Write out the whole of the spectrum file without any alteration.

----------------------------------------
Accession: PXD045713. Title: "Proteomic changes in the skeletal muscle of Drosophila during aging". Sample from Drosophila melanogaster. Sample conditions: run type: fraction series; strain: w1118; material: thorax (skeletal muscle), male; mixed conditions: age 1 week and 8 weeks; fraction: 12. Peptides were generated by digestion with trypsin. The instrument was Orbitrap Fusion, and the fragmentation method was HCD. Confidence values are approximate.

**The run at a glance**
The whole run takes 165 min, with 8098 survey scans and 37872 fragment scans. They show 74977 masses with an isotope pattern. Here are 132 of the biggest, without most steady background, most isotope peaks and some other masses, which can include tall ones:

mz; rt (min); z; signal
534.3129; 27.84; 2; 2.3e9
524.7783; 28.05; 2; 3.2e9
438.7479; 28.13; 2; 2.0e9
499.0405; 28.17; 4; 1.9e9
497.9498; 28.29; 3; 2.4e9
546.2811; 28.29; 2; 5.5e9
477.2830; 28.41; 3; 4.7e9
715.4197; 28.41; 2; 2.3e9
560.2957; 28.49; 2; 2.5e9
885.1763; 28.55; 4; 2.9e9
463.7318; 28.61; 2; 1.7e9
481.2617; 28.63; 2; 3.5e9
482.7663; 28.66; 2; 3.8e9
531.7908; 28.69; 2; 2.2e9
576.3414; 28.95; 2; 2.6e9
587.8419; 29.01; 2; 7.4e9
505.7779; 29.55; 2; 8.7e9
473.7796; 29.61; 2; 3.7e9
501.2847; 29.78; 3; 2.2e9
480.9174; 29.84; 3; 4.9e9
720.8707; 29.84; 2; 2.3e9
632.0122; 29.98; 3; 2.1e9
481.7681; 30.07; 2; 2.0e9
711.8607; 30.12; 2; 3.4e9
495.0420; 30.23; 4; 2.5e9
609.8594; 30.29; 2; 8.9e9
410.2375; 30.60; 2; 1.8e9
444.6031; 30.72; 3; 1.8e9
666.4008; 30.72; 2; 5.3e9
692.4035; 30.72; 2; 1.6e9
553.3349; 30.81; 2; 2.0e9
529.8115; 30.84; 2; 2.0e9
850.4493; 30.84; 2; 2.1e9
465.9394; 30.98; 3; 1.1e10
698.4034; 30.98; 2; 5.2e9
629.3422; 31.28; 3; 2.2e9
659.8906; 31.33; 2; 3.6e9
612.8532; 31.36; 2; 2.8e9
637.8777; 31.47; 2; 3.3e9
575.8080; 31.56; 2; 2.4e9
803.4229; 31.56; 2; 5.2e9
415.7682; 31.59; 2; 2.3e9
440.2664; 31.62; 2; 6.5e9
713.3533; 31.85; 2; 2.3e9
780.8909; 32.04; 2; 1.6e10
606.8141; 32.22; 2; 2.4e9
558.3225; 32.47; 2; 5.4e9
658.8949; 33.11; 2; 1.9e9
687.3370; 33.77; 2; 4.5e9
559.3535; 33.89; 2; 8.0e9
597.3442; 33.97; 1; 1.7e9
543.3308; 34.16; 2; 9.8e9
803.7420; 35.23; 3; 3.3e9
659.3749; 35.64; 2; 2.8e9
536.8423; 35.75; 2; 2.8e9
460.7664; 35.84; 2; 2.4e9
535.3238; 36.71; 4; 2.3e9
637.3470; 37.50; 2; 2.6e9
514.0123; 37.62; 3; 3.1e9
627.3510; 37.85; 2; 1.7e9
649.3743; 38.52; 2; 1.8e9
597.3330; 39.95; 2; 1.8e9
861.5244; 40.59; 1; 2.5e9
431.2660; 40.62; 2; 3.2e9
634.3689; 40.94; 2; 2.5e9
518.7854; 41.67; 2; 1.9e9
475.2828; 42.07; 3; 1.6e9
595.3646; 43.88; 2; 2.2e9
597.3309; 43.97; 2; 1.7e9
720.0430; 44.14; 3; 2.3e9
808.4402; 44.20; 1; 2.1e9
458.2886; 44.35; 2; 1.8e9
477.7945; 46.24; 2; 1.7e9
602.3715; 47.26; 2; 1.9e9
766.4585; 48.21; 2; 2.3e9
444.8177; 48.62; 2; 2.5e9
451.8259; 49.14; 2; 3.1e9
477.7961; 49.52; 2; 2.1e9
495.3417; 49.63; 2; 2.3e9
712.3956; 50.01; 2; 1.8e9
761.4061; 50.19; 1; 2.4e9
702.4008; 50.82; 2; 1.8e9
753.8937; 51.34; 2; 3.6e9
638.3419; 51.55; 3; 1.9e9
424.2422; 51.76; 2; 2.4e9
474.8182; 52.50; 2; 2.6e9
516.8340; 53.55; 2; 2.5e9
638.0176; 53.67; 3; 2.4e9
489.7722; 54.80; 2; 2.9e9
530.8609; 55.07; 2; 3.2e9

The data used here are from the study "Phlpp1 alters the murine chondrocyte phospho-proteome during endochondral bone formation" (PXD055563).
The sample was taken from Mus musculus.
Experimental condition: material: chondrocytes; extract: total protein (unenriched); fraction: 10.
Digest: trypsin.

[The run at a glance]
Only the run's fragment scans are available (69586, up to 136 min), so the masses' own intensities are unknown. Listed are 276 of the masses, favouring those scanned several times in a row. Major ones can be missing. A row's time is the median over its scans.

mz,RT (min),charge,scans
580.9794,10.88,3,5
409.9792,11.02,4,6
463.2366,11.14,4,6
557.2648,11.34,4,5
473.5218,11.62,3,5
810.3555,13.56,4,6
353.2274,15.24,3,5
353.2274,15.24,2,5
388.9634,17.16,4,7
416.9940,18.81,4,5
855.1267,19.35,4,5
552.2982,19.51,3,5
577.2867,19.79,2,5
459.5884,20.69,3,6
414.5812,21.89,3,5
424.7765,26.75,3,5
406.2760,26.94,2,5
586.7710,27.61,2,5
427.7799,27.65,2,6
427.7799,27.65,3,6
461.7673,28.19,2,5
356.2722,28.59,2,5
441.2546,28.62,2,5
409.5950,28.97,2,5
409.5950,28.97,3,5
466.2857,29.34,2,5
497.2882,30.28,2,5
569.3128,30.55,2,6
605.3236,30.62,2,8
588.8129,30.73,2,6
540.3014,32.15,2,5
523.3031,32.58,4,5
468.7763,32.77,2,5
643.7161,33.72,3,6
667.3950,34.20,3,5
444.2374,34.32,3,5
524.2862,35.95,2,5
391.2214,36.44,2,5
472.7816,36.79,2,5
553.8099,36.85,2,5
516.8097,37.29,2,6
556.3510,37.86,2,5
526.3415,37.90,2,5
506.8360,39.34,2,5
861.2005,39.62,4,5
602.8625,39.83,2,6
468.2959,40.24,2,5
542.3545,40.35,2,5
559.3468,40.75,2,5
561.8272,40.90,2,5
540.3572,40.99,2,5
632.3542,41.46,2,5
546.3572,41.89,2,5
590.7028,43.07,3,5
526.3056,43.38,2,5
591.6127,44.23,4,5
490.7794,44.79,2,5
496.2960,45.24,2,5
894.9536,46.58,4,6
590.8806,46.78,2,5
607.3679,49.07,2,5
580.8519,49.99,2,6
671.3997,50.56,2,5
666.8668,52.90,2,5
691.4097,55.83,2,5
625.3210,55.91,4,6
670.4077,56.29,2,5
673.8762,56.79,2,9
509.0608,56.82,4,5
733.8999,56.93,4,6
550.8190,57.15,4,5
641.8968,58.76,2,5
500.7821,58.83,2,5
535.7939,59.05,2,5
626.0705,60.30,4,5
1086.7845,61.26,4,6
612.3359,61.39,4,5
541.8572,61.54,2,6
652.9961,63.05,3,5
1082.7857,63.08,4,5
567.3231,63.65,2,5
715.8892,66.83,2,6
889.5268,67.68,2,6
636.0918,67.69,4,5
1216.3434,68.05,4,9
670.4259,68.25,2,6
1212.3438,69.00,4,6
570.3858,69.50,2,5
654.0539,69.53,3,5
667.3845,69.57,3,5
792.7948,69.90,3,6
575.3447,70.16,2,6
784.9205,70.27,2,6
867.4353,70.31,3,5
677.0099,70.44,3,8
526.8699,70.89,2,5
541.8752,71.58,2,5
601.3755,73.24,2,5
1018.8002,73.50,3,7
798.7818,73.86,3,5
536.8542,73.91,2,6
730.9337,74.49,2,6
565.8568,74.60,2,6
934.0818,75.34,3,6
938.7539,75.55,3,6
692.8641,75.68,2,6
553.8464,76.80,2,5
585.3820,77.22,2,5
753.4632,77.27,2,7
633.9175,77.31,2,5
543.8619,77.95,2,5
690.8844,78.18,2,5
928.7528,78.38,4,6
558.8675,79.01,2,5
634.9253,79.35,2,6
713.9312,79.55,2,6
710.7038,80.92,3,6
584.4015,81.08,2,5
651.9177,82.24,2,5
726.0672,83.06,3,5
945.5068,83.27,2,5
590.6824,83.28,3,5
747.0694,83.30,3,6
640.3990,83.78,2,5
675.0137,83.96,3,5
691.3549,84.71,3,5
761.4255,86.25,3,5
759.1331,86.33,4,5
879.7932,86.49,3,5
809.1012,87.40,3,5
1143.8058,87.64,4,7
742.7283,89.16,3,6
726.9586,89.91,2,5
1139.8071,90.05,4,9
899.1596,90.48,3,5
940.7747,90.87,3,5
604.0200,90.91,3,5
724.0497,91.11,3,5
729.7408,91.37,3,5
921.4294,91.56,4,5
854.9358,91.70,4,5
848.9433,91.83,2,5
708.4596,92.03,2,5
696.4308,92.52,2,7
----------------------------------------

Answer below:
Accession: PXD045713. Title: "Proteomic changes in the skeletal muscle of Drosophila during aging". Sample from Drosophila melanogaster. Sample conditions: run type: fraction series; strain: w1118; material: thorax (skeletal muscle), male; mixed conditions: age 1 week and 8 weeks; fraction: 12. Peptides were generated by digestion with trypsin. The instrument was Orbitrap Fusion, and the fragmentation method was HCD. Confidence values are approximate.

**The run at a glance**
The whole run takes 165 min, with 8098 survey scans and 37872 fragment scans. They show 74977 masses with an isotope pattern. Here are 132 of the biggest, without most steady background, most isotope peaks and some other masses, which can include tall ones:

mz; rt (min); z; signal
534.3129; 27.84; 2; 2.3e9
524.7783; 28.05; 2; 3.2e9
438.7479; 28.13; 2; 2.0e9
499.0405; 28.17; 4; 1.9e9
497.9498; 28.29; 3; 2.4e9
546.2811; 28.29; 2; 5.5e9
477.2830; 28.41; 3; 4.7e9
715.4197; 28.41; 2; 2.3e9
560.2957; 28.49; 2; 2.5e9
885.1763; 28.55; 4; 2.9e9
463.7318; 28.61; 2; 1.7e9
481.2617; 28.63; 2; 3.5e9
482.7663; 28.66; 2; 3.8e9
531.7908; 28.69; 2; 2.2e9
576.3414; 28.95; 2; 2.6e9
587.8419; 29.01; 2; 7.4e9
505.7779; 29.55; 2; 8.7e9
473.7796; 29.61; 2; 3.7e9
501.2847; 29.78; 3; 2.2e9
480.9174; 29.84; 3; 4.9e9
720.8707; 29.84; 2; 2.3e9
632.0122; 29.98; 3; 2.1e9
481.7681; 30.07; 2; 2.0e9
711.8607; 30.12; 2; 3.4e9
495.0420; 30.23; 4; 2.5e9
609.8594; 30.29; 2; 8.9e9
410.2375; 30.60; 2; 1.8e9
444.6031; 30.72; 3; 1.8e9
666.4008; 30.72; 2; 5.3e9
692.4035; 30.72; 2; 1.6e9
553.3349; 30.81; 2; 2.0e9
529.8115; 30.84; 2; 2.0e9
850.4493; 30.84; 2; 2.1e9
465.9394; 30.98; 3; 1.1e10
698.4034; 30.98; 2; 5.2e9
629.3422; 31.28; 3; 2.2e9
659.8906; 31.33; 2; 3.6e9
612.8532; 31.36; 2; 2.8e9
637.8777; 31.47; 2; 3.3e9
575.8080; 31.56; 2; 2.4e9
803.4229; 31.56; 2; 5.2e9
415.7682; 31.59; 2; 2.3e9
440.2664; 31.62; 2; 6.5e9
713.3533; 31.85; 2; 2.3e9
780.8909; 32.04; 2; 1.6e10
606.8141; 32.22; 2; 2.4e9
558.3225; 32.47; 2; 5.4e9
658.8949; 33.11; 2; 1.9e9
687.3370; 33.77; 2; 4.5e9
559.3535; 33.89; 2; 8.0e9
597.3442; 33.97; 1; 1.7e9
543.3308; 34.16; 2; 9.8e9
803.7420; 35.23; 3; 3.3e9
659.3749; 35.64; 2; 2.8e9
536.8423; 35.75; 2; 2.8e9
460.7664; 35.84; 2; 2.4e9
535.3238; 36.71; 4; 2.3e9
637.3470; 37.50; 2; 2.6e9
514.0123; 37.62; 3; 3.1e9
627.3510; 37.85; 2; 1.7e9
649.3743; 38.52; 2; 1.8e9
597.3330; 39.95; 2; 1.8e9
861.5244; 40.59; 1; 2.5e9
431.2660; 40.62; 2; 3.2e9
634.3689; 40.94; 2; 2.5e9
518.7854; 41.67; 2; 1.9e9
475.2828; 42.07; 3; 1.6e9
595.3646; 43.88; 2; 2.2e9
597.3309; 43.97; 2; 1.7e9
720.0430; 44.14; 3; 2.3e9
808.4402; 44.20; 1; 2.1e9
458.2886; 44.35; 2; 1.8e9
477.7945; 46.24; 2; 1.7e9
602.3715; 47.26; 2; 1.9e9
766.4585; 48.21; 2; 2.3e9
444.8177; 48.62; 2; 2.5e9
451.8259; 49.14; 2; 3.1e9
477.7961; 49.52; 2; 2.1e9
495.3417; 49.63; 2; 2.3e9
712.3956; 50.01; 2; 1.8e9
761.4061; 50.19; 1; 2.4e9
702.4008; 50.82; 2; 1.8e9
753.8937; 51.34; 2; 3.6e9
638.3419; 51.55; 3; 1.9e9
424.2422; 51.76; 2; 2.4e9
474.8182; 52.50; 2; 2.6e9
516.8340; 53.55; 2; 2.5e9
638.0176; 53.67; 3; 2.4e9
489.7722; 54.80; 2; 2.9e9
530.8609; 55.07; 2; 3.2e9

The data used here are from the study "Phlpp1 alters the murine chondrocyte phospho-proteome during endochondral bone formation" (PXD055563).
The sample was taken from Mus musculus.
Experimental condition: material: chondrocytes; extract: total protein (unenriched); fraction: 10.
Digest: trypsin.

[The run at a glance]
Only the run's fragment scans are available (69586, up to 136 min), so the masses' own intensities are unknown. Listed are 276 of the masses, favouring those scanned several times in a row. Major ones can be missing. A row's time is the median over its scans.

mz,RT (min),charge,scans
580.9794,10.88,3,5
409.9792,11.02,4,6
463.2366,11.14,4,6
557.2648,11.34,4,5
473.5218,11.62,3,5
810.3555,13.56,4,6
353.2274,15.24,3,5
353.2274,15.24,2,5
388.9634,17.16,4,7
416.9940,18.81,4,5
855.1267,19.35,4,5
552.2982,19.51,3,5
577.2867,19.79,2,5
459.5884,20.69,3,6
414.5812,21.89,3,5
424.7765,26.75,3,5
406.2760,26.94,2,5
586.7710,27.61,2,5
427.7799,27.65,2,6
427.7799,27.65,3,6
461.7673,28.19,2,5
356.2722,28.59,2,5
441.2546,28.62,2,5
409.5950,28.97,2,5
409.5950,28.97,3,5
466.2857,29.34,2,5
497.2882,30.28,2,5
569.3128,30.55,2,6
605.3236,30.62,2,8
588.8129,30.73,2,6
540.3014,32.15,2,5
523.3031,32.58,4,5
468.7763,32.77,2,5
643.7161,33.72,3,6
667.3950,34.20,3,5
444.2374,34.32,3,5
524.2862,35.95,2,5
391.2214,36.44,2,5
472.7816,36.79,2,5
553.8099,36.85,2,5
516.8097,37.29,2,6
556.3510,37.86,2,5
526.3415,37.90,2,5
506.8360,39.34,2,5
861.2005,39.62,4,5
602.8625,39.83,2,6
468.2959,40.24,2,5
542.3545,40.35,2,5
559.3468,40.75,2,5
561.8272,40.90,2,5
540.3572,40.99,2,5
632.3542,41.46,2,5
546.3572,41.89,2,5
590.7028,43.07,3,5
526.3056,43.38,2,5
591.6127,44.23,4,5
490.7794,44.79,2,5
496.2960,45.24,2,5
894.9536,46.58,4,6
590.8806,46.78,2,5
607.3679,49.07,2,5
580.8519,49.99,2,6
671.3997,50.56,2,5
666.8668,52.90,2,5
691.4097,55.83,2,5
625.3210,55.91,4,6
670.4077,56.29,2,5
673.8762,56.79,2,9
509.0608,56.82,4,5
733.8999,56.93,4,6
550.8190,57.15,4,5
641.8968,58.76,2,5
500.7821,58.83,2,5
535.7939,59.05,2,5
626.0705,60.30,4,5
1086.7845,61.26,4,6
612.3359,61.39,4,5
541.8572,61.54,2,6
652.9961,63.05,3,5
1082.7857,63.08,4,5
567.3231,63.65,2,5
715.8892,66.83,2,6
889.5268,67.68,2,6
636.0918,67.69,4,5
1216.3434,68.05,4,9
670.4259,68.25,2,6
1212.3438,69.00,4,6
570.3858,69.50,2,5
654.0539,69.53,3,5
667.3845,69.57,3,5
792.7948,69.90,3,6
575.3447,70.16,2,6
784.9205,70.27,2,6
867.4353,70.31,3,5
677.0099,70.44,3,8
526.8699,70.89,2,5
541.8752,71.58,2,5
601.3755,73.24,2,5
1018.8002,73.50,3,7
798.7818,73.86,3,5
536.8542,73.91,2,6
730.9337,74.49,2,6
565.8568,74.60,2,6
934.0818,75.34,3,6
938.7539,75.55,3,6
692.8641,75.68,2,6
553.8464,76.80,2,5
585.3820,77.22,2,5
753.4632,77.27,2,7
633.9175,77.31,2,5
543.8619,77.95,2,5
690.8844,78.18,2,5
928.7528,78.38,4,6
558.8675,79.01,2,5
634.9253,79.35,2,6
713.9312,79.55,2,6
710.7038,80.92,3,6
584.4015,81.08,2,5
651.9177,82.24,2,5
726.0672,83.06,3,5
945.5068,83.27,2,5
590.6824,83.28,3,5
747.0694,83.30,3,6
640.3990,83.78,2,5
675.0137,83.96,3,5
691.3549,84.71,3,5
761.4255,86.25,3,5
759.1331,86.33,4,5
879.7932,86.49,3,5
809.1012,87.40,3,5
1143.8058,87.64,4,7
742.7283,89.16,3,6
726.9586,89.91,2,5
1139.8071,90.05,4,9
899.1596,90.48,3,5
940.7747,90.87,3,5
604.0200,90.91,3,5
724.0497,91.11,3,5
729.7408,91.37,3,5
921.4294,91.56,4,5
854.9358,91.70,4,5
848.9433,91.83,2,5
708.4596,92.03,2,5
696.4308,92.52,2,7